Travel Jaipur like a local
Jaipur is only 6 hours by train from Delhi, which makes it a perfectly suitable opportunity to test out the non-ac ‘sleeper’ class. Trust me, it’s not as scary as you think… you might even be delighted by it. You’ll get to meet local people and sip fragrant masala chai as the chai wallahs come down through the cabins, and watch the slums of Delhi roll away into the distance through the open windows, an experience you don’t get in the more expensive AC classes.
As an added bonus, the sleeper class ticket from Delhi to Jaipur only costs around ₹200, a total bargain for budget travelers.
Despite what the tuk-tuk drivers may say, you can get around Jaipur on the local bus. It only costs between ₹10-₹15, and even if you get completely lost or miss your stop, it is a fascinating and fun cultural experience in itself!
Try taking the number 5 bus to get directly to the Amber fort, or jump aboard the 10 to discover the marvelous city palace. Considerably cheaper (and more fun!) than a rickshaw ride, you also don’t have to worry about being taken on an expensive tiki tour of souvenier shops. You can find absolutely everything you wanted to know (and then some) about Jaipur city transport, including maps, at the City of Jaipur official website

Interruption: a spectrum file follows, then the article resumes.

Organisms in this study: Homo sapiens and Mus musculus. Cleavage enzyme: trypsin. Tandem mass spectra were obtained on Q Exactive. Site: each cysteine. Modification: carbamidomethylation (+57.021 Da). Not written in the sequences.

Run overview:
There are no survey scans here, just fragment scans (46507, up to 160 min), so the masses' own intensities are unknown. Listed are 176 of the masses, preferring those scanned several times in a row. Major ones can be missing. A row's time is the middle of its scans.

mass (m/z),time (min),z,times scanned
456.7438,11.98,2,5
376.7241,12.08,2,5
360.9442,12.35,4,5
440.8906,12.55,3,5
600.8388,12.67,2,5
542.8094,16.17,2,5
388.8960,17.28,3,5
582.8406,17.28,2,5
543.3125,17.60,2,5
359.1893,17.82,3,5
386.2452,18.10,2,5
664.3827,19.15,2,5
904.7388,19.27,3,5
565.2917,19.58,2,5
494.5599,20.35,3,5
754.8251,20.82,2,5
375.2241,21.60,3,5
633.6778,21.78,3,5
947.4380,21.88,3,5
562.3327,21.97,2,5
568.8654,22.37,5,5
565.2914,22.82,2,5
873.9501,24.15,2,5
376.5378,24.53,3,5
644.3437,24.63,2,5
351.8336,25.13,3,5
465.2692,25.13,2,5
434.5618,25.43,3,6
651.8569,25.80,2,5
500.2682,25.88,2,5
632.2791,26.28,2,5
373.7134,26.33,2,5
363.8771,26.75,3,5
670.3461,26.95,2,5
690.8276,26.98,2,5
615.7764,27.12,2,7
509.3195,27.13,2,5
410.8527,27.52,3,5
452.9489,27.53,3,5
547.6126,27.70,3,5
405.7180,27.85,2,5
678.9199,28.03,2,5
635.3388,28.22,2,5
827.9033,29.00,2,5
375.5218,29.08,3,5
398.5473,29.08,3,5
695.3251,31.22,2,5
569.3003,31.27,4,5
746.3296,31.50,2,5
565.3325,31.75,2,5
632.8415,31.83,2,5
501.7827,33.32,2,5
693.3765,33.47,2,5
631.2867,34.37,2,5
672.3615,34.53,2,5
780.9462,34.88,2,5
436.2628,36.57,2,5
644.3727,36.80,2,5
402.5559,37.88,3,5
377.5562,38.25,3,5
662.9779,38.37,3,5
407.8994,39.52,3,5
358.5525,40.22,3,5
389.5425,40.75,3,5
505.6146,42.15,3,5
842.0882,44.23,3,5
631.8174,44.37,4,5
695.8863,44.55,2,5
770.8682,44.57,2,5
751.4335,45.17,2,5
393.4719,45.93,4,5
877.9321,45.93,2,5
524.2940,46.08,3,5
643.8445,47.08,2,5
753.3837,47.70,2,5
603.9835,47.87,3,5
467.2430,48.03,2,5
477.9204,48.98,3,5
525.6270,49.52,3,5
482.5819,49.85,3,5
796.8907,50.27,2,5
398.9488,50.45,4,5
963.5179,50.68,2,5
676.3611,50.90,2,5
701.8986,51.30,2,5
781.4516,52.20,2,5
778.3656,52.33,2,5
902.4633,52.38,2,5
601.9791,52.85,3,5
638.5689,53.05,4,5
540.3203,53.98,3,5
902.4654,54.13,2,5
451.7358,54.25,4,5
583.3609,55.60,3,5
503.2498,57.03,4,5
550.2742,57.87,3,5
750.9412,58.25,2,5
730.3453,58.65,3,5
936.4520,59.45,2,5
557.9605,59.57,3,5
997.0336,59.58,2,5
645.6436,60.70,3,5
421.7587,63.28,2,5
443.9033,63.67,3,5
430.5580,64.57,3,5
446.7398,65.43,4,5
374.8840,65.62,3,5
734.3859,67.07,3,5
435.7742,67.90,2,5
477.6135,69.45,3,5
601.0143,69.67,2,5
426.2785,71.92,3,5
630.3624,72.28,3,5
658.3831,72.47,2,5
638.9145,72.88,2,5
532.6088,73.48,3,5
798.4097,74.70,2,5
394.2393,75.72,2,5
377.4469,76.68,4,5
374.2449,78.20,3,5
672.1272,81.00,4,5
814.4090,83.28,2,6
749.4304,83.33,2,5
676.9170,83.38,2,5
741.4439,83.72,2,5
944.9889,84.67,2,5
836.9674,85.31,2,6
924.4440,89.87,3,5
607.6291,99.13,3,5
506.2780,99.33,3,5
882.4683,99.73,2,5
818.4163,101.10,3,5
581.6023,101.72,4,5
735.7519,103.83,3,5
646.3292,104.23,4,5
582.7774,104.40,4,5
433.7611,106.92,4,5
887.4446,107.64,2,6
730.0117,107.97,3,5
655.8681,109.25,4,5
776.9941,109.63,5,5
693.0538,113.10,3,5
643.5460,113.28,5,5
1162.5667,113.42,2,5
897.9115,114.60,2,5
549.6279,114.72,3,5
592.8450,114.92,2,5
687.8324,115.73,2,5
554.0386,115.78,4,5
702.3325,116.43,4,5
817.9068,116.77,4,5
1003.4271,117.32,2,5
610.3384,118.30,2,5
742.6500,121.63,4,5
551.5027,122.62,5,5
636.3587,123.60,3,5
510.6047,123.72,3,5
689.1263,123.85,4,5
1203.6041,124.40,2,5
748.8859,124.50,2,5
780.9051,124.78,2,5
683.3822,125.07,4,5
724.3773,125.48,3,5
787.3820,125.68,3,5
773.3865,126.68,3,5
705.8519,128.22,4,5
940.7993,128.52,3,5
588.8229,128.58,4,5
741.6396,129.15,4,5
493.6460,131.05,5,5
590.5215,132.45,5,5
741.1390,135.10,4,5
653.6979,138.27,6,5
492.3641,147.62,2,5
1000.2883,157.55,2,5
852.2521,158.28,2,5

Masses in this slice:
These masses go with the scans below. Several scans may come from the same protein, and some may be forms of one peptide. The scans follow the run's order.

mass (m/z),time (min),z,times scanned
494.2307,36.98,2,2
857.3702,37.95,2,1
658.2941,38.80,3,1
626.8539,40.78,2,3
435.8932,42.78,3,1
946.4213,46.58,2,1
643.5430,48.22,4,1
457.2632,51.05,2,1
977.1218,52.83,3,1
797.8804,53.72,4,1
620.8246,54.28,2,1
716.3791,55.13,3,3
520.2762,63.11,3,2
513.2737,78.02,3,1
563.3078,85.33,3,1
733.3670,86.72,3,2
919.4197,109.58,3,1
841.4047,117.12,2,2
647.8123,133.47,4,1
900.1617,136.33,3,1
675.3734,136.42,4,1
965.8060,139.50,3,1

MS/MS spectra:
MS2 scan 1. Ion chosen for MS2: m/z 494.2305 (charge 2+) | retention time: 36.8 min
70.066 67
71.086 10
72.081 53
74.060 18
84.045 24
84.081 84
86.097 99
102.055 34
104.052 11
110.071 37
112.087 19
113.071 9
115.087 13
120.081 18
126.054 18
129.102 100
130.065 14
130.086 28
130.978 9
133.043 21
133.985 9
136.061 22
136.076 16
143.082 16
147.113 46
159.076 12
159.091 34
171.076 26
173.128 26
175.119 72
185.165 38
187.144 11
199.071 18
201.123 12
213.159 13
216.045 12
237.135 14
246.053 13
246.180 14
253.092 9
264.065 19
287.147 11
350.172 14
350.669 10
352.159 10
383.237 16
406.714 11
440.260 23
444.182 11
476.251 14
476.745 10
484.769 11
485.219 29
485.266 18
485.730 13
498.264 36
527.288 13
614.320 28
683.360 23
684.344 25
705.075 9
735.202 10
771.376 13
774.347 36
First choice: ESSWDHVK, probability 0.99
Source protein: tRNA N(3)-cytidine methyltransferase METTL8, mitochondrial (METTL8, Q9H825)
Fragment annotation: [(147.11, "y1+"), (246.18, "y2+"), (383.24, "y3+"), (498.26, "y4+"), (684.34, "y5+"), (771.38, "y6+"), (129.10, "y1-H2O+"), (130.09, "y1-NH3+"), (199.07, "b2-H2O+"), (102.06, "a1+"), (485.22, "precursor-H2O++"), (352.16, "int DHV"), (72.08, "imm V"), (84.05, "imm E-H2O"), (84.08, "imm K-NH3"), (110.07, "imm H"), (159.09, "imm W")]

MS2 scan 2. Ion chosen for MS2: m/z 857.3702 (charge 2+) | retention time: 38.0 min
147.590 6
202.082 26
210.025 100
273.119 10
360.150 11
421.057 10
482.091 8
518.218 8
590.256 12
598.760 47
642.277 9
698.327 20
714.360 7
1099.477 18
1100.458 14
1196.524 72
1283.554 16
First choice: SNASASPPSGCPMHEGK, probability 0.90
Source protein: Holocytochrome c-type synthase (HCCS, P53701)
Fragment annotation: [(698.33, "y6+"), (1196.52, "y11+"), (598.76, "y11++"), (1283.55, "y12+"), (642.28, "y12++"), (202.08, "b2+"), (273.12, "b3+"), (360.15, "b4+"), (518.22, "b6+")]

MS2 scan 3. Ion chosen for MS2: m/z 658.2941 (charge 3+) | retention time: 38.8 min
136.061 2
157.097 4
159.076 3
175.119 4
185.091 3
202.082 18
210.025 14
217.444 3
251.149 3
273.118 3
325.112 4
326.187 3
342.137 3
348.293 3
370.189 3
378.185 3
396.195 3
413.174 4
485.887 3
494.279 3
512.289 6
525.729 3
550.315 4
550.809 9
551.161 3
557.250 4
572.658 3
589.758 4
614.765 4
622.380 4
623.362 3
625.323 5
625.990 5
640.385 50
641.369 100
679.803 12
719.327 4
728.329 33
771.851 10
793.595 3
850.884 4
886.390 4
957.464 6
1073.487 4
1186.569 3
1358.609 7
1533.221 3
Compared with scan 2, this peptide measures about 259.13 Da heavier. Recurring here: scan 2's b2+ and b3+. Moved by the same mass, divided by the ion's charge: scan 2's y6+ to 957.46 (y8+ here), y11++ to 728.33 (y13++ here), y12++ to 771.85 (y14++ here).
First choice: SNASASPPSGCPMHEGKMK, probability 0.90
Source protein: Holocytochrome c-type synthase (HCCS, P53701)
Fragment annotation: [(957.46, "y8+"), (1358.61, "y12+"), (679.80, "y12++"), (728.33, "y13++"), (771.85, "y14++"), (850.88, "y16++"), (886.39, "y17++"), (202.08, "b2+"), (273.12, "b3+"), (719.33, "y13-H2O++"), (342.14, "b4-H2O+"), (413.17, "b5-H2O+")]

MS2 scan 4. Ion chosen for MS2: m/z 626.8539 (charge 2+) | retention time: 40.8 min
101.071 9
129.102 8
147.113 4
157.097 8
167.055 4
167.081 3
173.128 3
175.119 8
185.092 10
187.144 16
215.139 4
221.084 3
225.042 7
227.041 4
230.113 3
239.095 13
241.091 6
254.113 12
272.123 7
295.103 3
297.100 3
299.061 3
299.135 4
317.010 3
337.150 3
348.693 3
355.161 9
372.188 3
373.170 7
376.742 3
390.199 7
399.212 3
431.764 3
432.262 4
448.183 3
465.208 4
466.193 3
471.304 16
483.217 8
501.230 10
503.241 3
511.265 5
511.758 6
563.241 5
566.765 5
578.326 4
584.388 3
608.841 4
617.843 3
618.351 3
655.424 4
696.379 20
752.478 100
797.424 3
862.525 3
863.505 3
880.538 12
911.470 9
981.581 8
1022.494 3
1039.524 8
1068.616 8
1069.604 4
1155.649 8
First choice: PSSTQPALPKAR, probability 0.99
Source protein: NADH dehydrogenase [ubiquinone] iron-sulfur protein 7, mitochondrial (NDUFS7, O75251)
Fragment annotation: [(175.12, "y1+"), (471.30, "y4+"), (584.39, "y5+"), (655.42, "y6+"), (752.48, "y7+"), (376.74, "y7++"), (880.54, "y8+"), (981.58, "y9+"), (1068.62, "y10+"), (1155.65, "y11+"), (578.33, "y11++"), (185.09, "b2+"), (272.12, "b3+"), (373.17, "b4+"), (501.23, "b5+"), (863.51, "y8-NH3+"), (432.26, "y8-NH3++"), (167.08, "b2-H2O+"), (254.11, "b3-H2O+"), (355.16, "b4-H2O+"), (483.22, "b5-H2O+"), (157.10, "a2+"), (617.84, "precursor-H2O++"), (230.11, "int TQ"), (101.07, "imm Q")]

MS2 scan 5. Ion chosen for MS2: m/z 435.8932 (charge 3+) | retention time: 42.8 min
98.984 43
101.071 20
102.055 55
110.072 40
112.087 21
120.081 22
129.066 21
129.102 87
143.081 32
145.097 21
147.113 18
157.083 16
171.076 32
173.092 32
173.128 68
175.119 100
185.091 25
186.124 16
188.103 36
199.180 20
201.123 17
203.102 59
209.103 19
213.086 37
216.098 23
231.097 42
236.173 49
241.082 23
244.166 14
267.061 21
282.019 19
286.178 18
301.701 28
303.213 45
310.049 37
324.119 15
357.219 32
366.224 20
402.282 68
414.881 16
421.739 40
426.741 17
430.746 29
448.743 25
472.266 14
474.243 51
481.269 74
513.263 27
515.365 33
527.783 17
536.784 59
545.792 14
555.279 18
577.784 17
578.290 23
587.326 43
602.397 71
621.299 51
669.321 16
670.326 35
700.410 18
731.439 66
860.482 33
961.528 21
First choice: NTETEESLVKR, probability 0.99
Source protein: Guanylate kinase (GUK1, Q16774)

Bazaar life in the Pink City
Wandering the bazaars is one of the true delights of visiting India. Aromatic spices mingle with the stench of sewers and sizzling street food as you narrowly dodge roaming cows and eye up glittering saris, all through the choking heat of exhaust fumes. Nothing in the world will give you such an assault on all of your senses at once, but it’s a worthy pursuit and an incredible adventure.
“Ma’am, ma’am – come quickly, visit my shop. Very good price for a very good friend. Where are you from? I have very nice trousers, just for you…” The endless promises and attention-seeking tactics are prolific in Jaipur. Perhaps not as bad as Delhi or Agra, but not too far off.